Goddess name
"NA CHA (here is a loud cry)"
Taoist / Chinese Guardian god. A somewhat ambiguous god who is generally regarded as benevolent, but whose traditions hint at a more destructive aspect. He was born a god of human parents, the reincarnation of an older deity, Ling Chu-Tzu, the “intelligent pearl.” According to tradition, his father was Li Ching, who threatened to kill his mother because she claimed she was made pregnant by the mystical actions of a Taoist priest who told her she was to bear the child of a unicorn. Na Cha is said to have fought in the Shang-Chou war on the side of the Chou dynasty circa 1027 BC. His chief adversary was the sea dragon king. Ultimately he became involved with the goddess Shih-Chi Niang Niang, accidentally killed her attendant and, in remorse, committed suicide....
Goddess name
"NINURTA (lord plough)"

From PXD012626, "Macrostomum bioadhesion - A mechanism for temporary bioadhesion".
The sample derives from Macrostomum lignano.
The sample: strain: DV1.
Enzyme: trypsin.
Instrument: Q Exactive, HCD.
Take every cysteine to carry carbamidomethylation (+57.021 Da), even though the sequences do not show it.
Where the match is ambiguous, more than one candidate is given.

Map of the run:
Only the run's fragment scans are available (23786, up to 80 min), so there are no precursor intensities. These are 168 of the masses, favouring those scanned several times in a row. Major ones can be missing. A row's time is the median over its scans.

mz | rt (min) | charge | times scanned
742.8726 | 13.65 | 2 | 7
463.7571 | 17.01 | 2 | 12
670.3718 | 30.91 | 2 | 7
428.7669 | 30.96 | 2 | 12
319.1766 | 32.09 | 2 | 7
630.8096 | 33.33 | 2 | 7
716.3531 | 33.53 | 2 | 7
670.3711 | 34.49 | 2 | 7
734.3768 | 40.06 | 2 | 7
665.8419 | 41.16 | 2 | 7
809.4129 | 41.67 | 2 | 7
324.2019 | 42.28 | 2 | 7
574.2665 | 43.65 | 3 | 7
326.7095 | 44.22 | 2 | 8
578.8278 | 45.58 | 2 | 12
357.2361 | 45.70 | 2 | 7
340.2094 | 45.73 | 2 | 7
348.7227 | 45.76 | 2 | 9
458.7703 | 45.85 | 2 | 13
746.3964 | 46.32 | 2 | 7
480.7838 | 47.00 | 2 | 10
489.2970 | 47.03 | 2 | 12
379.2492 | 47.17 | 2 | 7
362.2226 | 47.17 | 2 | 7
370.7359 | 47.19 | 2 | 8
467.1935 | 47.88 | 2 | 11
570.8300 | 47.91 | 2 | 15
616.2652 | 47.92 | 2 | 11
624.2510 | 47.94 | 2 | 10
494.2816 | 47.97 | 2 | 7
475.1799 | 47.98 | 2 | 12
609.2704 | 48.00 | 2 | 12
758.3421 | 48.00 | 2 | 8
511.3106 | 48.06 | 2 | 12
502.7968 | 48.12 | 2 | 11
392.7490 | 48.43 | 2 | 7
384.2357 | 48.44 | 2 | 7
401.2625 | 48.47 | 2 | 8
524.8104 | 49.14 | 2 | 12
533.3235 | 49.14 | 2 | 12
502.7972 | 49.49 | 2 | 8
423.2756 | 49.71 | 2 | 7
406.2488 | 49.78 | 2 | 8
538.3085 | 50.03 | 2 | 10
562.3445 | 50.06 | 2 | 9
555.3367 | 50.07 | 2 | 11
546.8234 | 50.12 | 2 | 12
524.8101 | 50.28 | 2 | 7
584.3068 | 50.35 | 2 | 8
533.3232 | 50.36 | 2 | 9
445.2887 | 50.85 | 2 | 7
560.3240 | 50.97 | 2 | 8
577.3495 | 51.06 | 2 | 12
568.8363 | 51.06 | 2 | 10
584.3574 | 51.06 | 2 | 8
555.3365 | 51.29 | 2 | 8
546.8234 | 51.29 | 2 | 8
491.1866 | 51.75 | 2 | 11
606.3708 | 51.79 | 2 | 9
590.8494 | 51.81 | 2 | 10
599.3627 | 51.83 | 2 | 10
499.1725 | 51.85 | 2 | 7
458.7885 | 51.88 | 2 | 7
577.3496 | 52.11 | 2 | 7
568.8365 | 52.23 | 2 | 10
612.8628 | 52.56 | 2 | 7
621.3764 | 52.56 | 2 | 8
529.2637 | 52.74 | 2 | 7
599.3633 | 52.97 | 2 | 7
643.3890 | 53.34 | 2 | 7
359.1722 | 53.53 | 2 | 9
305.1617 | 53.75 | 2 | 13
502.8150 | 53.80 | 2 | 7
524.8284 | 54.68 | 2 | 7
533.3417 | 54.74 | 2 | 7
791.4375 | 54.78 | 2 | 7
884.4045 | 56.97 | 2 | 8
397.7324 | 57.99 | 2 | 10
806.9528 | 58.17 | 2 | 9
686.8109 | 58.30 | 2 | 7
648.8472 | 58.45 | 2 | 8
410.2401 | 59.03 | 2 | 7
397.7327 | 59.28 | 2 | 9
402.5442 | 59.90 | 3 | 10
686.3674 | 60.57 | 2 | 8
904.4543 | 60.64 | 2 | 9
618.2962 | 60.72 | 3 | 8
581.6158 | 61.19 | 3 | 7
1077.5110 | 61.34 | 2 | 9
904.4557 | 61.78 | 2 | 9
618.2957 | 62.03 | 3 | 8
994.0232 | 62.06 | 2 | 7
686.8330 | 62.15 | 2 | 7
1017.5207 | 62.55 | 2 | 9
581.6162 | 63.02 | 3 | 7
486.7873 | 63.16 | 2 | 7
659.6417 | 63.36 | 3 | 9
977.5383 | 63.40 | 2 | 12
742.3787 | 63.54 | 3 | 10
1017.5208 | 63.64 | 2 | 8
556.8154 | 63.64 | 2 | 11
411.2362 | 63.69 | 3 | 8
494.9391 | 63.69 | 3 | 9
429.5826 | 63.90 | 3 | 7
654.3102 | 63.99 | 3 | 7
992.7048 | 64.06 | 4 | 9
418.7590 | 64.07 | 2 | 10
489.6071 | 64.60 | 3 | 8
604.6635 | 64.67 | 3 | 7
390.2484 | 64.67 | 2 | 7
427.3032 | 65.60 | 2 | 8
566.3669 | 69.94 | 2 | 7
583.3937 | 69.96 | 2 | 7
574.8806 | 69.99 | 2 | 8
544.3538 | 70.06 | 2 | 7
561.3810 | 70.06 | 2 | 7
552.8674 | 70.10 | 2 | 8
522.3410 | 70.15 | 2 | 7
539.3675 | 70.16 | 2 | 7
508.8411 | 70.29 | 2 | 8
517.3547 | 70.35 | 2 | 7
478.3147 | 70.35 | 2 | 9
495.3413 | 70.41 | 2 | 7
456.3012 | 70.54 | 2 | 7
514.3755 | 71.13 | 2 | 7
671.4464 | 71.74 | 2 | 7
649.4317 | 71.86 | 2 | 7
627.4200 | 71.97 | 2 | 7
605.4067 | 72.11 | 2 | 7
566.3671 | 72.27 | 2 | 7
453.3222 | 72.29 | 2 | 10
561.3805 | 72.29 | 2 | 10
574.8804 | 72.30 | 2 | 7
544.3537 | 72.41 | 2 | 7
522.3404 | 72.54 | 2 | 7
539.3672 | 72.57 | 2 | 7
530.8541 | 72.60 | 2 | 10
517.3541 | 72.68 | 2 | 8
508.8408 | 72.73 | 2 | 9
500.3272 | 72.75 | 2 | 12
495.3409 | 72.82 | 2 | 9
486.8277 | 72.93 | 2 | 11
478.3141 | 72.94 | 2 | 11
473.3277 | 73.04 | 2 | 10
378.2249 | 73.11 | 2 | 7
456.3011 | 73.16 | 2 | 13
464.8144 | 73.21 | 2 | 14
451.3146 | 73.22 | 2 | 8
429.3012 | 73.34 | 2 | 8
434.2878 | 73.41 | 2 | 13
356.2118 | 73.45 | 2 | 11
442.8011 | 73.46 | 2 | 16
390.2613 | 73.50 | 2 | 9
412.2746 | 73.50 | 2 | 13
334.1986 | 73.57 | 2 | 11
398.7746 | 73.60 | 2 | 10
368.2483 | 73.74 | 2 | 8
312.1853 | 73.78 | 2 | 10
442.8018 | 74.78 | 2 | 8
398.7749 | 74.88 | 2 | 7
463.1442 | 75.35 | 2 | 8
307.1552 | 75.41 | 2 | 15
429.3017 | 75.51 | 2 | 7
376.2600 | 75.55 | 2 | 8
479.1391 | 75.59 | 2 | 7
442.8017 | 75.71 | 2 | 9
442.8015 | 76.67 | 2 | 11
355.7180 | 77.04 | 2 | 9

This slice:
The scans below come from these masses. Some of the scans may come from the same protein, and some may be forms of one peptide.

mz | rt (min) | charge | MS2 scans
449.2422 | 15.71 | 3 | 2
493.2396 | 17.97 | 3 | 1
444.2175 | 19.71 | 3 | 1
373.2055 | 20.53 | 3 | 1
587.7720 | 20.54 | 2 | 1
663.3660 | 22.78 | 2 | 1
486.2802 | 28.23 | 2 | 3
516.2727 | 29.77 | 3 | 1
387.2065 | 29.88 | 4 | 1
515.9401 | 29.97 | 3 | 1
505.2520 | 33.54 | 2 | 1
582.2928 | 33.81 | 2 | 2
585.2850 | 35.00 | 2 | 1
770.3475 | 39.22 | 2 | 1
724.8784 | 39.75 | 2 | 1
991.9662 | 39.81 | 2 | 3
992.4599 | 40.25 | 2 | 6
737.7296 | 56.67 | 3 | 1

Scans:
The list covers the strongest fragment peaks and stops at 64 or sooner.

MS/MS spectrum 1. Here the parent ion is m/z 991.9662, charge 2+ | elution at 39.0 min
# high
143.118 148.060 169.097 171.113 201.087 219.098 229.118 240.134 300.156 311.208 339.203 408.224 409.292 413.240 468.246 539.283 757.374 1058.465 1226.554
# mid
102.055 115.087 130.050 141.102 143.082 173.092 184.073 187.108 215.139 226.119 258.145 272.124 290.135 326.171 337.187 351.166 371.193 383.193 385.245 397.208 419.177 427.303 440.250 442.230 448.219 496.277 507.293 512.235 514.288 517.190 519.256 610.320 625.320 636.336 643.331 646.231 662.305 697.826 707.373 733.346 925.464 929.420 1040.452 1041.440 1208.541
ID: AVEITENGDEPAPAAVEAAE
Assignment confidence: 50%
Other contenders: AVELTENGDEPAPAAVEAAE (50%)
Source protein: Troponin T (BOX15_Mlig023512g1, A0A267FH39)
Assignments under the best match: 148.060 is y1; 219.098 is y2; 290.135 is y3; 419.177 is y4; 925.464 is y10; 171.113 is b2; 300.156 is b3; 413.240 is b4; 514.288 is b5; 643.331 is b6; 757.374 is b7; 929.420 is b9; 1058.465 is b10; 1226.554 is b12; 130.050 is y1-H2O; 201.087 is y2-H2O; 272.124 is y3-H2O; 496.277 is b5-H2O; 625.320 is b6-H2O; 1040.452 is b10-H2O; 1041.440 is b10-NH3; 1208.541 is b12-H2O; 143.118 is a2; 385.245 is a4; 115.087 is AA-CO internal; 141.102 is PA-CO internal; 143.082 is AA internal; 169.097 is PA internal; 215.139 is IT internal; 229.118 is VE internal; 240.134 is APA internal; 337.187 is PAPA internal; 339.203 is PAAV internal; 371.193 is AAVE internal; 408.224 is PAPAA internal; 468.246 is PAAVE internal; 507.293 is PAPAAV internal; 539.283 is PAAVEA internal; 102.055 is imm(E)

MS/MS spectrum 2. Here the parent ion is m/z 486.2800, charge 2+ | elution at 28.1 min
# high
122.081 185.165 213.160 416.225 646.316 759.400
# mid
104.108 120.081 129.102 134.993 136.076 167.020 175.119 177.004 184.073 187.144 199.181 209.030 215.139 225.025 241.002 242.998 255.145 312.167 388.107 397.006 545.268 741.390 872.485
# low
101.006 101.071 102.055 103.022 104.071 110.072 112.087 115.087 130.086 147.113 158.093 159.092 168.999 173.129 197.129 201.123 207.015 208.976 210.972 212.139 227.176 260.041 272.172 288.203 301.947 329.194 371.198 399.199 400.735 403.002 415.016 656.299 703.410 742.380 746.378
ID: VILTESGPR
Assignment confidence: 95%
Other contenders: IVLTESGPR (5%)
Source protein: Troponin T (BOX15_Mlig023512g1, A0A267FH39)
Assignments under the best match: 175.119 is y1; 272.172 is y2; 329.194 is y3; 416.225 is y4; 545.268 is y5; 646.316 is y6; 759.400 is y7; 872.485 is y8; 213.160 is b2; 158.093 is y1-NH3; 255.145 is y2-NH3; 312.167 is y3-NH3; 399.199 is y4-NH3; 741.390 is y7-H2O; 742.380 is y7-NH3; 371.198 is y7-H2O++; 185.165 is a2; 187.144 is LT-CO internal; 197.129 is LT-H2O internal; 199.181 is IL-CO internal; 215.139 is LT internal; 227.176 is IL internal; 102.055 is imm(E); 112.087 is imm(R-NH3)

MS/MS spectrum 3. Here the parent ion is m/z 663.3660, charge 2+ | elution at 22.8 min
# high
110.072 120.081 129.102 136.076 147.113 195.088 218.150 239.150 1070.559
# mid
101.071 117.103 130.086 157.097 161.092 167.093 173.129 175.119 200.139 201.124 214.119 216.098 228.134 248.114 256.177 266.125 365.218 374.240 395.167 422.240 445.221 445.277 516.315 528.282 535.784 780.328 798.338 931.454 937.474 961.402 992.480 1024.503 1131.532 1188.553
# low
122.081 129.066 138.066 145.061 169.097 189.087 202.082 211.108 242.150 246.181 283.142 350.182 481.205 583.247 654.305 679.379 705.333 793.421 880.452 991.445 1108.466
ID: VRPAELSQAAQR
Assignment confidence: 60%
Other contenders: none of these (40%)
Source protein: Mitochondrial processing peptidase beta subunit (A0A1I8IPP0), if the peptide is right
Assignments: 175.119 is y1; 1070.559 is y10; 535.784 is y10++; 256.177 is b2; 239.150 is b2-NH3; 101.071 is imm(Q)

Mesopotamian / Sumerian / Babylonian - Akkadian / Iraq God of thunderstorms and the plough. Ninurta is the Sumerian god of farmers and is identified with the plough. He is also the god of thunder and the hero of the Sumerian pantheon, closely linked with the confrontation battles between forces of good and evil that characterize much of Mesopotamian literature. He is one of several challengers of the malignant dragon or serpent Kur said to inhabit the empty space between the earth's crust and the primeval sea beneath. Ninurta is the son of Enlil and Ninhursaga a, alternatively Ninlil, and is the consort of Gula, goddess of healing. He is attributed with the creation of the mountains which he is said to have built from giant stones with which he had fought against the demon Asag. He wears the horned helmet and tiered skirt and carries a weapon Sarur which becomes personified in the texts, having its own intelligence and being the chief adversary, in the hands of Ninurta, of Kur. He carries the double-edged scimitar-mace embellished with lions' heads and, according to some authors, is depicted in nonhuman form as the thunderbird lmdugud (sling stone), which bears the head of a lion and may represent the hailstones of the god. His sanctuary is the E-padun-tila. Ninurta is perceived as a youthful warrior and probably equates with the Babylonian heroic god Marduk. His cult involved a journey to Eridu from both Nippur and Girsu. He may be compared with Is”kur, who was worshiped primarily by herdsmen as a storm god....